NEWS
January 7, 1992
In the end, Georgian President Zviad Gamsakhurdia was a coward."I will hold until death," he declared on Christmas Day, foxholed in a bunker as his loyalists were trying to keep opposition gunners from taking over the government complex. Yesterday, he ignominiously fled in the cover of darkness to a neighboring republic after realizing he had lost a bloody struggle for power. "Not only the Georgia people but all the democratic forces of the world will celebrate this victory," a rebel commander declared.
NEWS
October 10, 1993
The honor guards may have been removed from Lenin's mausoleum on Red Square but the empire Lenin and Stalin built from the suzerainty of Peter and Catherine the Great is flexing muscles. Russia, despite its current degradation, still is a big and mighty country. It has the world's largest stockpile of nuclear weapons. It has unchanged security needs. It wants to be heard and respected.This is the message that has been heard from Moscow in recent weeks. As soon as last week's rebellion was put down, it was heard again.
BUSINESS
By Los Angeles Daily News | January 31, 1992
LOS ANGELES -- Lockheed Corp. and two other defense contractors have announced the creation of a jointly-owned company to dismantle and destroy nuclear weapons and other Cold War-era munitions.Called International Disarmament Corp., the company is believed be the first of its kind and could mark the beginning of a new industry for defense contractors -- destroying the weapons they have spent nearly 50 years building.IDC was formed by Calabasas, Calif.-based Lockheed; Babcock & Wilcox, a unit of New Orleans-based McDermott International Inc.; and Stamford, Conn.
NEWS
By New York Times News Service | May 15, 1993
MOSCOW -- Nine of the 15 former Soviet republics signed a declaration yesterday of their intent to form an economic "union" to try to restore cohesion to their relationships.While the agreement is only a declaration of intent, it was praised by Russian President Boris N. Yeltsin as a "turning point" in the Commonwealth of Independent States, the loose, 10-member group formed after the Soviet Union collapsed.Even Ukraine, which has been the most prickly about any encroachment on its new sovereignty, signed the declaration.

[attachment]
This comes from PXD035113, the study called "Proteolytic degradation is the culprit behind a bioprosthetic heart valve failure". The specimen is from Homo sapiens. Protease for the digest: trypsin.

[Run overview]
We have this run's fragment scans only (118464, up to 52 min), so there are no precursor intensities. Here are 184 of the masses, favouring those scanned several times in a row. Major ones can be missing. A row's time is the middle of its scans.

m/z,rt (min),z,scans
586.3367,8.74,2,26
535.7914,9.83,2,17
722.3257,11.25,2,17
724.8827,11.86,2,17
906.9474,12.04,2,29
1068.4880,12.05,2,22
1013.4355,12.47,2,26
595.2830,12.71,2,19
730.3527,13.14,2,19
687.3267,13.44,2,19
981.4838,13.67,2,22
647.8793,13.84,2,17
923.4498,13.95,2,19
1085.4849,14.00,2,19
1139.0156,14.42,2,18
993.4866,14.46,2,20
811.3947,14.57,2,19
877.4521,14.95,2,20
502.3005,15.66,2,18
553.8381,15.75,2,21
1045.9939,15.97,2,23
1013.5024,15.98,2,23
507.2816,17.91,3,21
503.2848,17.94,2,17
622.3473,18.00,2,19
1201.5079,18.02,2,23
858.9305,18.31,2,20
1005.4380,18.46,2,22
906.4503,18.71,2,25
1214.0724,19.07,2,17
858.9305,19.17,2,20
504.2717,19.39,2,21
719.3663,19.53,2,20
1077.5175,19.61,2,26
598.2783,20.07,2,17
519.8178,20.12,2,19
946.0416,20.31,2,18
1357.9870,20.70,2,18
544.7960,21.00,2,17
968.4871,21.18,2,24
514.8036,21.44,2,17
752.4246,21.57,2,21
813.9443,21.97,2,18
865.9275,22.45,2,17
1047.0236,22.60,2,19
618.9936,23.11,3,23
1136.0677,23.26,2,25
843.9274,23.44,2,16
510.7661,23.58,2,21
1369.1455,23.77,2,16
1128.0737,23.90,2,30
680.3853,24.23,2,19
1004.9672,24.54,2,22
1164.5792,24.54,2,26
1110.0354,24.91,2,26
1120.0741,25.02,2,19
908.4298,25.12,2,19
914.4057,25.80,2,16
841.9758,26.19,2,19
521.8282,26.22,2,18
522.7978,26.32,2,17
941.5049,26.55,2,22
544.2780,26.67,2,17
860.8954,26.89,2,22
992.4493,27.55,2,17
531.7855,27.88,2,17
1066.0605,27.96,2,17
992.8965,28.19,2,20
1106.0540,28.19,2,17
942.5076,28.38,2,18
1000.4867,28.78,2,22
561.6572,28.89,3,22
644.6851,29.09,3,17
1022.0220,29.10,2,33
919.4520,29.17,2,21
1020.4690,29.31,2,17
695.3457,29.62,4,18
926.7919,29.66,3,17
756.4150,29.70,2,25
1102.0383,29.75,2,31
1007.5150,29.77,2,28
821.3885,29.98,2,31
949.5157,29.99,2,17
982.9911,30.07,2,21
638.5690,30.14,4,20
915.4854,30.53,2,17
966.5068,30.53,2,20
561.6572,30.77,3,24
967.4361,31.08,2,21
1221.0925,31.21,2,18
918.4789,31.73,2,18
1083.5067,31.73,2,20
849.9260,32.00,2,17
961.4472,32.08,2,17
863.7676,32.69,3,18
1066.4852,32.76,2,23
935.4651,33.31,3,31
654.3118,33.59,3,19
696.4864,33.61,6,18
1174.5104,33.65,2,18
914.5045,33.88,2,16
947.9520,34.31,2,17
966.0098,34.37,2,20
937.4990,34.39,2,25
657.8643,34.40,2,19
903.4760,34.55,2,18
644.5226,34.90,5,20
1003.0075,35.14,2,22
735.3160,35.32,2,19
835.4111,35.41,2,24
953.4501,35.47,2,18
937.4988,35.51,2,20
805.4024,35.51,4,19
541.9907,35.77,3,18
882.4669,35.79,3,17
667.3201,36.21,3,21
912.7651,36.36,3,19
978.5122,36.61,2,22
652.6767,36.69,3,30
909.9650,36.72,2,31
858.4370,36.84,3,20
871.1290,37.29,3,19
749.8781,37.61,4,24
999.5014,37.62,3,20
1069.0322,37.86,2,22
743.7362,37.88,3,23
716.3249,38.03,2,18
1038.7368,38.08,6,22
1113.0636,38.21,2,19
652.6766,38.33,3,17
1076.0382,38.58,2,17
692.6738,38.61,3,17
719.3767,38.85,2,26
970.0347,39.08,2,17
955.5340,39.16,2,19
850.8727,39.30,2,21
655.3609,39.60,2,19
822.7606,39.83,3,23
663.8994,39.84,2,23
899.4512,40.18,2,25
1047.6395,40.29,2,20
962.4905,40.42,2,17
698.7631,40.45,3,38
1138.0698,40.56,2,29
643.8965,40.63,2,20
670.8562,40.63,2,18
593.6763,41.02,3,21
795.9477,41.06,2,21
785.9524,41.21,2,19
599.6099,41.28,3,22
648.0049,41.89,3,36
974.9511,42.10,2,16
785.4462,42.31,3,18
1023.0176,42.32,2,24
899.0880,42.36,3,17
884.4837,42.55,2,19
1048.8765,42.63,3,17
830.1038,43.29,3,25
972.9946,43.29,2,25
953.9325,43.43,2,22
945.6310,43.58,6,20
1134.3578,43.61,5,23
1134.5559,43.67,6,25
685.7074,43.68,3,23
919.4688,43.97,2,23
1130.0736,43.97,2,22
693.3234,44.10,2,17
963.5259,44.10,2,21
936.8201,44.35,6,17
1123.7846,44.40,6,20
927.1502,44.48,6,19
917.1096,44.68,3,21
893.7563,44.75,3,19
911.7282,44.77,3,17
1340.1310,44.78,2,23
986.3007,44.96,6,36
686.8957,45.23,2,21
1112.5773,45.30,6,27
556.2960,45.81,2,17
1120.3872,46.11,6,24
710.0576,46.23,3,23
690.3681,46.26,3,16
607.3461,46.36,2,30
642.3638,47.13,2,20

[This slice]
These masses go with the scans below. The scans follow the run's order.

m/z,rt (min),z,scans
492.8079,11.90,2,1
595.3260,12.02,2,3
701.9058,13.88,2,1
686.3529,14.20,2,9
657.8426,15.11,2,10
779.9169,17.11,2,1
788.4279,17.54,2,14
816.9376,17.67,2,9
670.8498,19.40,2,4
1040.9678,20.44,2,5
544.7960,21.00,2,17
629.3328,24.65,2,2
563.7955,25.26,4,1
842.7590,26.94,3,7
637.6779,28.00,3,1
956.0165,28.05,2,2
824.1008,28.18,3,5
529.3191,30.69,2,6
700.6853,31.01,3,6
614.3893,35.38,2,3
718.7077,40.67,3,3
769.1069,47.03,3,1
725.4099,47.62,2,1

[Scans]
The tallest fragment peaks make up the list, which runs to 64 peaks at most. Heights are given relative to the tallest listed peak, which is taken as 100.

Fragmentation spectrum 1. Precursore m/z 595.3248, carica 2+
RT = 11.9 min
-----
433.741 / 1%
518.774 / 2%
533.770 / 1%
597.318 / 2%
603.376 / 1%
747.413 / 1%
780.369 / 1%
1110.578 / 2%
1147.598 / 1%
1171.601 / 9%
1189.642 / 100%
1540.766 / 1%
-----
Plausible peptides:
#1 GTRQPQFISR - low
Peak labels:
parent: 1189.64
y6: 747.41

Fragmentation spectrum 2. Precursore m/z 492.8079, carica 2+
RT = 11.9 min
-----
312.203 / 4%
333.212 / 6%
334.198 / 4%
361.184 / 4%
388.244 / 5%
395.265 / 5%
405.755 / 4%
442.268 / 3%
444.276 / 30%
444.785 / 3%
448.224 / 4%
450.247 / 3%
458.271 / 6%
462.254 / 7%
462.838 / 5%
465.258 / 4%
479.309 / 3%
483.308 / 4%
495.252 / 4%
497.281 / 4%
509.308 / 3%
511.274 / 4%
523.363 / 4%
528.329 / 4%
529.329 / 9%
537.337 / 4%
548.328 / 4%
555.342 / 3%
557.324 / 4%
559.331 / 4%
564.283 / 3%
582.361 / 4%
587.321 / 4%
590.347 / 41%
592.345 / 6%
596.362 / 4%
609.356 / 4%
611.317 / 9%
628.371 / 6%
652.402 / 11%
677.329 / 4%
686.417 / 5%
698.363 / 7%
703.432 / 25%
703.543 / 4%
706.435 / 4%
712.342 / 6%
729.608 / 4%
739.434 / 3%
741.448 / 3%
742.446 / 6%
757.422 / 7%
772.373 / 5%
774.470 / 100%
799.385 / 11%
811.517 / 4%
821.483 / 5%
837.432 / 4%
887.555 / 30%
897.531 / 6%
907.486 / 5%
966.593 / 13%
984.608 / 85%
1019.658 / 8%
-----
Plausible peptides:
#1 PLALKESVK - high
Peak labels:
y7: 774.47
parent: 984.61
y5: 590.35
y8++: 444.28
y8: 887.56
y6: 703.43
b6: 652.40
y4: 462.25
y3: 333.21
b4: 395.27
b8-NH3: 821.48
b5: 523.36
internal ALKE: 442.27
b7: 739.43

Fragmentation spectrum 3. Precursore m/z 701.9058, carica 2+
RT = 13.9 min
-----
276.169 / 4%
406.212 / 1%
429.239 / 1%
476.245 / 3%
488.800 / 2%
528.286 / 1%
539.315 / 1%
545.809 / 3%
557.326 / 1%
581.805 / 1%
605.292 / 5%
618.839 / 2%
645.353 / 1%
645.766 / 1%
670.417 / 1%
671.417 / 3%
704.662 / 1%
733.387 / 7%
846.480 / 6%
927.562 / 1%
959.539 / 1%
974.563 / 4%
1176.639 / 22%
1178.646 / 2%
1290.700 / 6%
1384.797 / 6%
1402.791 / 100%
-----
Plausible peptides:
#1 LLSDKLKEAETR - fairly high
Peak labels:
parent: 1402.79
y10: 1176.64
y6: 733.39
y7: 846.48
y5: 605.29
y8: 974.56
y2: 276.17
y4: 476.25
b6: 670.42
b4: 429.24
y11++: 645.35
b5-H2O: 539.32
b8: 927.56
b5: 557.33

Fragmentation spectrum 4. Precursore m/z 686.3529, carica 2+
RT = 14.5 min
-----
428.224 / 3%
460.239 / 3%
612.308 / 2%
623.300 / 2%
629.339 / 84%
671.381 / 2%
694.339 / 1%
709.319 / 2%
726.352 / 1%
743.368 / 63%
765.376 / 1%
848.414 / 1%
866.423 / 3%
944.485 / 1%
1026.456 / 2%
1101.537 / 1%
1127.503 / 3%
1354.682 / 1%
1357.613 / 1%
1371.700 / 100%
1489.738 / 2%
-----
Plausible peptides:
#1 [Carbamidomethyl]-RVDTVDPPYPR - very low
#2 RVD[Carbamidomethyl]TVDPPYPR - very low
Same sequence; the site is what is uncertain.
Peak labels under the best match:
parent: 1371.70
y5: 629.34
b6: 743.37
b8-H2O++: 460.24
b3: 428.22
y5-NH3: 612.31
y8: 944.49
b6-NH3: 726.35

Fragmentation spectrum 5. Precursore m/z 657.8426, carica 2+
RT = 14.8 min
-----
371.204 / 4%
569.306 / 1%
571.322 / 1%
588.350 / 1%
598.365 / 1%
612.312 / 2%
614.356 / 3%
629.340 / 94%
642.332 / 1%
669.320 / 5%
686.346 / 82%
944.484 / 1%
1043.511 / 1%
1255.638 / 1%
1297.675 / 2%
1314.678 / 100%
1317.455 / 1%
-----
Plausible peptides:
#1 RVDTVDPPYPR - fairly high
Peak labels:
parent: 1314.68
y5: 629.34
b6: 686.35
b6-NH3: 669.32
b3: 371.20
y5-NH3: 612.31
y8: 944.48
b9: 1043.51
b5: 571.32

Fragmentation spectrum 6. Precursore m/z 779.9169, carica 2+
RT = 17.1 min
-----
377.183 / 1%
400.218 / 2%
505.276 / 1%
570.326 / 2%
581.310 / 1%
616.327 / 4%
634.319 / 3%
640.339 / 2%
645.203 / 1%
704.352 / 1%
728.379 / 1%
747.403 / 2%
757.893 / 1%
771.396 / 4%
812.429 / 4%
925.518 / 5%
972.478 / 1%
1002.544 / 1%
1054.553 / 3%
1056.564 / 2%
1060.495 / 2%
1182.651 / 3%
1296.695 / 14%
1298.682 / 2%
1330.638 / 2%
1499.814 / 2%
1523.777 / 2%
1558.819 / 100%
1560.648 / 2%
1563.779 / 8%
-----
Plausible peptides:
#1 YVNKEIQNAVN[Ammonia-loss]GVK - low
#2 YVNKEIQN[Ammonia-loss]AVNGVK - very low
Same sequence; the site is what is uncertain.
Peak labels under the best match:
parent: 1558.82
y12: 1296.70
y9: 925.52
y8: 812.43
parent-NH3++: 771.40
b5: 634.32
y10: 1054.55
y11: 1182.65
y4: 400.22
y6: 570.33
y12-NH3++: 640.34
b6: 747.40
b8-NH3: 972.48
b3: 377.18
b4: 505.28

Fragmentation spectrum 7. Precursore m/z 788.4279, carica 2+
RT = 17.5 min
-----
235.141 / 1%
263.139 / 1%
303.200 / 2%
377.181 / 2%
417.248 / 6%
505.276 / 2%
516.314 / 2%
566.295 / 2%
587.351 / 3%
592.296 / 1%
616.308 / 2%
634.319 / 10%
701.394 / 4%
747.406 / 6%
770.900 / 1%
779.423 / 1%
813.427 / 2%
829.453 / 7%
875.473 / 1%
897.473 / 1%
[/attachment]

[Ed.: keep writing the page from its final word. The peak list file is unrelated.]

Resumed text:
BUSINESS
By Joyce Lain Kennedy and Joyce Lain Kennedy,Sun Features Inc | July 20, 1992
Dear Joyce: I am interested in a job in Eastern Europe, especially in Romania, since I have friends and family there and a great personal interest in the country. I have worked with heavy equipment for the past 10 years. Are U.S. government jobs available? -- S. M.Dear S. M.: More than 150,000 Americans work in civilian jobs overseas as employees of the U.S. government, the largest source of foreign employment.In career fields ranging from accounting to writing, chances are someone with your skills is plying them in the global workplace for Uncle Sam. But don't expect flash success in joining these ranks.
NEWS
By Kathy Lally and Kathy Lally,Moscow Bureau | March 18, 1992
MOSCOW -- Loyal Communists tried their best to re-establish the Soviet Union yesterday but managed only to drive ignominiously about the countryside before meeting in an unlighted hall on a dairy farm.Attempts to organize a huge anti-government rally later in the day fared little better. Only about 10,000 Communist sympathizers turned up at a vast square near the Kremlin to call for the return of the Soviet Union, which was replaced in December by the Commonwealth of Independent States.The food riots that many have feared ever since prices rose dramatically Jan. 2 failed to materialize.
NEWS
March 9, 1992